Predicting the Unpredictable
By Alex Alleyne
I remember being a seller and at first seeing a forecast meeting as that annoying meeting every Monday where I have to roll my numbers up to the business. Once my Manager took the time to educate me around its importance, not only for me as a seller but for the business, everything quickly clicked.
An accurate forecast is the backbone of any revenue generating team. It enables the business to make informed decisions about growth projections, investments, and it influences how our stakeholders perceive the company’s health. A reliable forecast allows us to plan for the future, getting ahead of risks, mitigating potential gaps in revenue, and understanding the overall performance of the business. That’s why I believe it’s one of the most critical components in the lives of sales leaders, business stakeholders, and sales reps alike.
As much as elements of this may feel like stating the obvious, it is important for us to be on the same page around what actually underpins a forecast, which sets us up nicely to dive into how to actually run one effectively.
The Forecasting Formula
An effective forecast meeting should be built on a few core principles:
- Start with the largest deals: This encourages your team to focus on whale hunting aka finding transformative deals, with the knowledge that they will get more visibility and resource allocation.
- Run a tight ship: Ensure that reps update their notes and next steps with specificity, including stakeholders, dates for next steps, alongside potential deal risks and threats. Setting clear expectations for what you expect in terms of CRM hygiene helps to maintain better data integrity, which is becoming increasingly important with the rise of tooling that is only as good as the data it is being fed.
- Use a common language: Whatever sales framework, qualification methodologies or otherwise you use internally, ensure you drive the forecast leveraging that same common approach. This encourages reps to unpack their deals using unified criteria and allows for more predictability when driving the meeting. It also allows for a more efficient forecast when reps are clear and comfortable around expectations.
From Hunches to Hard Data
When I think back to the early days of my sales career, I recall relying heavily on gut feel for each of my deals. I would ask myself whether I felt it had a strong opportunity to close or not, without thinking through key considerations such as deal momentum. As time went on, I learned that striking the right balance between leading with data and informed instinct is essential for an accurate forecast.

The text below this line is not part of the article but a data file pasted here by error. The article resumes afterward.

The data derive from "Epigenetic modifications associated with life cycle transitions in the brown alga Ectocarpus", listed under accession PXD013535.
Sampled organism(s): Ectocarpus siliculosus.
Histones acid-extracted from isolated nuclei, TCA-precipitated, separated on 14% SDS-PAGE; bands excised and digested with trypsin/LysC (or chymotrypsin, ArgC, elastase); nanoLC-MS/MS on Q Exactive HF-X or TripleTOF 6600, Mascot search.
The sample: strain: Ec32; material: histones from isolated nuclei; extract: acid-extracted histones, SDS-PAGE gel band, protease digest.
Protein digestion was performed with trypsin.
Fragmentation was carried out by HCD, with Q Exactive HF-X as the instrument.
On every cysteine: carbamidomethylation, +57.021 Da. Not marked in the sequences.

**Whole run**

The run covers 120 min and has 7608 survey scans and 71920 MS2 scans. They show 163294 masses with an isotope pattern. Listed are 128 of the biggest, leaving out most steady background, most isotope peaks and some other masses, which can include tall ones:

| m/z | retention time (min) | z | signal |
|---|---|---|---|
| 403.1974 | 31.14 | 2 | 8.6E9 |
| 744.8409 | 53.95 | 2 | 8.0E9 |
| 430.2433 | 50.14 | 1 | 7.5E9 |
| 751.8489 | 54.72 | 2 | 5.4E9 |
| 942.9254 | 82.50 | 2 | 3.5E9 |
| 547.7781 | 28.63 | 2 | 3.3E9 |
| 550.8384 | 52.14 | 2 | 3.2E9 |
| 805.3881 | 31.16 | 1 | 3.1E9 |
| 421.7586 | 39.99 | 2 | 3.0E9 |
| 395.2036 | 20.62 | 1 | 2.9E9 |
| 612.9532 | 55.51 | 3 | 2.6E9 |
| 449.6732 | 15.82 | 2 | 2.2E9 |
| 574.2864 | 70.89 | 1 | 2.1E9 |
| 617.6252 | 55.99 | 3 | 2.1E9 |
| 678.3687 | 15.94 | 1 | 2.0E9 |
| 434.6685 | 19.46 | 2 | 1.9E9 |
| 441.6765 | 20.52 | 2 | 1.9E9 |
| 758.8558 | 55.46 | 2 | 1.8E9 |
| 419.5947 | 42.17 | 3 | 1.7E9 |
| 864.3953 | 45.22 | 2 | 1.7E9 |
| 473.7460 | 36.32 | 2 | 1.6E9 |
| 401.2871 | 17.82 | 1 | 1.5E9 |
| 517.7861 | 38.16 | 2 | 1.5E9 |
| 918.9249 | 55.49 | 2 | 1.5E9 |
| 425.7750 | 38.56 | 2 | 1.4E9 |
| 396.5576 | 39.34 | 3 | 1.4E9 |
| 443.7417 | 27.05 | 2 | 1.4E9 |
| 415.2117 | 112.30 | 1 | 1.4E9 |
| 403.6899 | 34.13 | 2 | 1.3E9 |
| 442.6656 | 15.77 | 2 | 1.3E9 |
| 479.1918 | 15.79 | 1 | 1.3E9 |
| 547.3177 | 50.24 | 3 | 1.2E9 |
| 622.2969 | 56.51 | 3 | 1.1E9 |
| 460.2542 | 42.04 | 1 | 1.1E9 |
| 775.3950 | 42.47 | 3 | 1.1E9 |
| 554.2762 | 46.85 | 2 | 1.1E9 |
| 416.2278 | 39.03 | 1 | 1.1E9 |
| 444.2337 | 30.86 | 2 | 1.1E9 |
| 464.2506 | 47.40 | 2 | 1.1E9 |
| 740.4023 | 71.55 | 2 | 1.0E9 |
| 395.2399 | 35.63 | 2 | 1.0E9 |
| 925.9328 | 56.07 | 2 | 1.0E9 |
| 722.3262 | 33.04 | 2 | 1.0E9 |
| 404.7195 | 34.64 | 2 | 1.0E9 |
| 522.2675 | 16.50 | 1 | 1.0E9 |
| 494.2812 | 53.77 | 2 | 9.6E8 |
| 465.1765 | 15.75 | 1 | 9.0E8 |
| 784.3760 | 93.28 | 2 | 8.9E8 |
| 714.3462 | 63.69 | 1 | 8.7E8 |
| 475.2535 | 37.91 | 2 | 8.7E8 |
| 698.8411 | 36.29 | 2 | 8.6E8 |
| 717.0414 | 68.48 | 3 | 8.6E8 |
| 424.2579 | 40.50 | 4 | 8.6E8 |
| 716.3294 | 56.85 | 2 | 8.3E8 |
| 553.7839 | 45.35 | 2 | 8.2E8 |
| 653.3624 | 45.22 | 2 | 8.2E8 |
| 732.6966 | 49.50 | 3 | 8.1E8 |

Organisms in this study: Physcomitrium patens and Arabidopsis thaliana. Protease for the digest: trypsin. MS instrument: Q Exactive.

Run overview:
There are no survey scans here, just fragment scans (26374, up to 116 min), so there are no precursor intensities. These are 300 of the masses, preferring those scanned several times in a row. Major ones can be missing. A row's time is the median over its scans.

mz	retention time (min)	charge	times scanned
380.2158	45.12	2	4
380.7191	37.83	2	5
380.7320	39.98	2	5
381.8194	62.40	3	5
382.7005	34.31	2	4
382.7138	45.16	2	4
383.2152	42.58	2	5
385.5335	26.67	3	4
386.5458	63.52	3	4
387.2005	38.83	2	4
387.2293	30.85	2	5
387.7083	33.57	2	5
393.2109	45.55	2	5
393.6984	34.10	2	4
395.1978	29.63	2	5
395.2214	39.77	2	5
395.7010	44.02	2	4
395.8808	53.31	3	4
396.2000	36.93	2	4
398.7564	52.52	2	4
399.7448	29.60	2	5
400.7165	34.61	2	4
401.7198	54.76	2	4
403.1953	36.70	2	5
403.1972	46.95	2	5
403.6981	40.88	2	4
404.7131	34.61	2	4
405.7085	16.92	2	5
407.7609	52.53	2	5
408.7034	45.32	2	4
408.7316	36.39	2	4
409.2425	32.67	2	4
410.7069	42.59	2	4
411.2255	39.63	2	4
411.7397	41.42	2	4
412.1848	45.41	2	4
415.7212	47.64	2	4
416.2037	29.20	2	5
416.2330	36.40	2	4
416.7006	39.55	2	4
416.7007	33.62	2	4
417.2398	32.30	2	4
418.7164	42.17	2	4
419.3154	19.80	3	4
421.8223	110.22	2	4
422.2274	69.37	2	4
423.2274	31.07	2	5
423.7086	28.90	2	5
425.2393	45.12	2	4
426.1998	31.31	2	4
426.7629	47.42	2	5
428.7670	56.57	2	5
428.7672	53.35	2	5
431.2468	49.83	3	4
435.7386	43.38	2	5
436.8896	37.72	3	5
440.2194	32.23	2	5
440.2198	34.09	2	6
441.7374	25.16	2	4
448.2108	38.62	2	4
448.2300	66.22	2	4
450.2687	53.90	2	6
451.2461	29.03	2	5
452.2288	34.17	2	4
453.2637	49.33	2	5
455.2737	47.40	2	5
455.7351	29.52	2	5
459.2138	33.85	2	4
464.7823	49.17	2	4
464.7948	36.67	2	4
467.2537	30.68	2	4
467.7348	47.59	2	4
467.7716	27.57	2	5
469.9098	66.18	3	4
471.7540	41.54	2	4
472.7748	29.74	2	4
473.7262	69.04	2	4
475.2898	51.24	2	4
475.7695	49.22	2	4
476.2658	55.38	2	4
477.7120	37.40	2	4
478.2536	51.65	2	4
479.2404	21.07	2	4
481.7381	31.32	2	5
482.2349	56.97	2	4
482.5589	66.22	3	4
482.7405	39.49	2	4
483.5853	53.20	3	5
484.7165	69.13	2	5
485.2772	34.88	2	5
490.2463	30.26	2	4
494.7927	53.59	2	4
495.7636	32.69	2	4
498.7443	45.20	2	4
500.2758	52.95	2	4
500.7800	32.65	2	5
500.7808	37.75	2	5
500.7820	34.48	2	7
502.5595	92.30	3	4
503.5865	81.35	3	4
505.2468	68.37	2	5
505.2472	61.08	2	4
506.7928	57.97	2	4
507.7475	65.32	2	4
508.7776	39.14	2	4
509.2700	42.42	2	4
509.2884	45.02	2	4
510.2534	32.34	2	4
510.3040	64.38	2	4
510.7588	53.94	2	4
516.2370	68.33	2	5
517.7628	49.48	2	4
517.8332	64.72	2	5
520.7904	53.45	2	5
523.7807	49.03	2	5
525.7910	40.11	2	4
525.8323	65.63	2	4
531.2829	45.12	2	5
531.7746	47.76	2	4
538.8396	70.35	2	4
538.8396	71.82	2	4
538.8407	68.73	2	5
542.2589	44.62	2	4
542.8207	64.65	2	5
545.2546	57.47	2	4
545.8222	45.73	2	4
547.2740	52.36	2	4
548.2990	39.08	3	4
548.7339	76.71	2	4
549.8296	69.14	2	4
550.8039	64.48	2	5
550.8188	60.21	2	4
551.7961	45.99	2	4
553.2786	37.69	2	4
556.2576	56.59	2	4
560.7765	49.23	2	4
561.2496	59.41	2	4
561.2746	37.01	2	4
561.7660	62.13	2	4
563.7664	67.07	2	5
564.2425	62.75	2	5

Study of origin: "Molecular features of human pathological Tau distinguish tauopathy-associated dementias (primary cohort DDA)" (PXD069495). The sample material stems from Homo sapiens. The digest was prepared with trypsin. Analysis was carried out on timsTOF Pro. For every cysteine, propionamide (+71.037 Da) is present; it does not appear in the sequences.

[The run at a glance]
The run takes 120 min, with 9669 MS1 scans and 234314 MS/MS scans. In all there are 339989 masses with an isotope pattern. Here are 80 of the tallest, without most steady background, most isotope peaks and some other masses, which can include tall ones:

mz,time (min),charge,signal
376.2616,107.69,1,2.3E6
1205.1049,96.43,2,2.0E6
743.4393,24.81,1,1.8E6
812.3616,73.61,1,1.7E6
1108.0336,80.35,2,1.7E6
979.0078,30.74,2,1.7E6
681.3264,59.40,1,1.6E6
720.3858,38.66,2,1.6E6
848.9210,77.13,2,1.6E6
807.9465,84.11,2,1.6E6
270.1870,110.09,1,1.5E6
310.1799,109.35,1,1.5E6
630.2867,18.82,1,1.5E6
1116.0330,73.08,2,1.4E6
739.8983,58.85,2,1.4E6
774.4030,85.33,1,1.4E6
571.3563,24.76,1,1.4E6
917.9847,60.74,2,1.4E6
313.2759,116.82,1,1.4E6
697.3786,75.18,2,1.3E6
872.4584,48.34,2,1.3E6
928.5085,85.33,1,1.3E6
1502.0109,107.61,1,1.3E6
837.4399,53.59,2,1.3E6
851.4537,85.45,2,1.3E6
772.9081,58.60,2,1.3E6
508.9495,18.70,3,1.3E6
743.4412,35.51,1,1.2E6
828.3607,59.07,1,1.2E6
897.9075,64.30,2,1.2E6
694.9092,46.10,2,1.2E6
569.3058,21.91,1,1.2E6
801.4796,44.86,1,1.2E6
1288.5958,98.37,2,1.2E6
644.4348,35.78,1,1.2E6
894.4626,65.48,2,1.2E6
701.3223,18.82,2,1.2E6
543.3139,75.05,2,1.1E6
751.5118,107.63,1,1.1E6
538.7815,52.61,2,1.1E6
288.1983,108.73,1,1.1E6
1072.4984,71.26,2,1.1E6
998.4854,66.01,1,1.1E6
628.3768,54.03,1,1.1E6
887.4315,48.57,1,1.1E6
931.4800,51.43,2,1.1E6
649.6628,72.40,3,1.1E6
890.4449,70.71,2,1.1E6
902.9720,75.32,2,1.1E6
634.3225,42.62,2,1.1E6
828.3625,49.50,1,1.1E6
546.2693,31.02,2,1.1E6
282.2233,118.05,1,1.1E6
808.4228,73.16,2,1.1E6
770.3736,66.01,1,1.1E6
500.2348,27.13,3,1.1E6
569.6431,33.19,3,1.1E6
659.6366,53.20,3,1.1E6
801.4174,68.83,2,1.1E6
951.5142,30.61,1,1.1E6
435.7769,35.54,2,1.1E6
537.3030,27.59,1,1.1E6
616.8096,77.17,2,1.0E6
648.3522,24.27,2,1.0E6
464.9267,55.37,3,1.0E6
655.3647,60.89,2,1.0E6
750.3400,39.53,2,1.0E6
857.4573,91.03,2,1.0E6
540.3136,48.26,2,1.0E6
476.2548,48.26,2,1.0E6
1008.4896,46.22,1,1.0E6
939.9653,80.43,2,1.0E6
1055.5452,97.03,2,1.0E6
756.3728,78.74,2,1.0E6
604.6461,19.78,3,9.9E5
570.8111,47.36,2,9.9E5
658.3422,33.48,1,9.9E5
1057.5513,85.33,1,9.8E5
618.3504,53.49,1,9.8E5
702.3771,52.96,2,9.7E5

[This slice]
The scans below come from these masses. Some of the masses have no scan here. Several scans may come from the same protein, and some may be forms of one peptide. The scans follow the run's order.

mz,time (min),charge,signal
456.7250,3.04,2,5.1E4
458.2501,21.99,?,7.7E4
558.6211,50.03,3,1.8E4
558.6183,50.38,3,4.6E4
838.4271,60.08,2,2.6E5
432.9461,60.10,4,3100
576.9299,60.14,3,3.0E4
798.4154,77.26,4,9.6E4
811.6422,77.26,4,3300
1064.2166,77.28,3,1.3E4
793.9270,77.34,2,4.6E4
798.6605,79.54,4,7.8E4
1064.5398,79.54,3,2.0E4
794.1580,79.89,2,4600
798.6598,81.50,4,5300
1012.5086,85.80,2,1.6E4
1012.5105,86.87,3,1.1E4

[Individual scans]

Consider the experience level of your sales team and determine how much you can rely on their input. Newer reps may have gaps in their understanding of deal risks, while more experienced reps are expected to deliver more informed and considered forecasts based on both data and experience.
In a scenario where you have an early in career sales team, you need to have a heightened focus on encouraging their use of data and math to get to an accurate Commit number. This should include looking at past data around time to close and average deal value alongside leading indicators such as in quarter pipeline generated.
With more experienced reps, you can likely count on a level of their deal subjectivity. For example, they may simply share with you that they believe the deal will close based on a number of factors that don’t necessarily meet the pre-defined criteria you would expect. Although, that same seller may be a proven performer who has demonstrated consistency over an extended period of time, thus giving you an added level of confidence than you would expect from an early stage rep in the same scenario.
Leading with data entails leveraging it to make informed decisions. In the coming weeks, I’ll share more insights on how to harness data-driven tools to drive better forecasts and empower your team.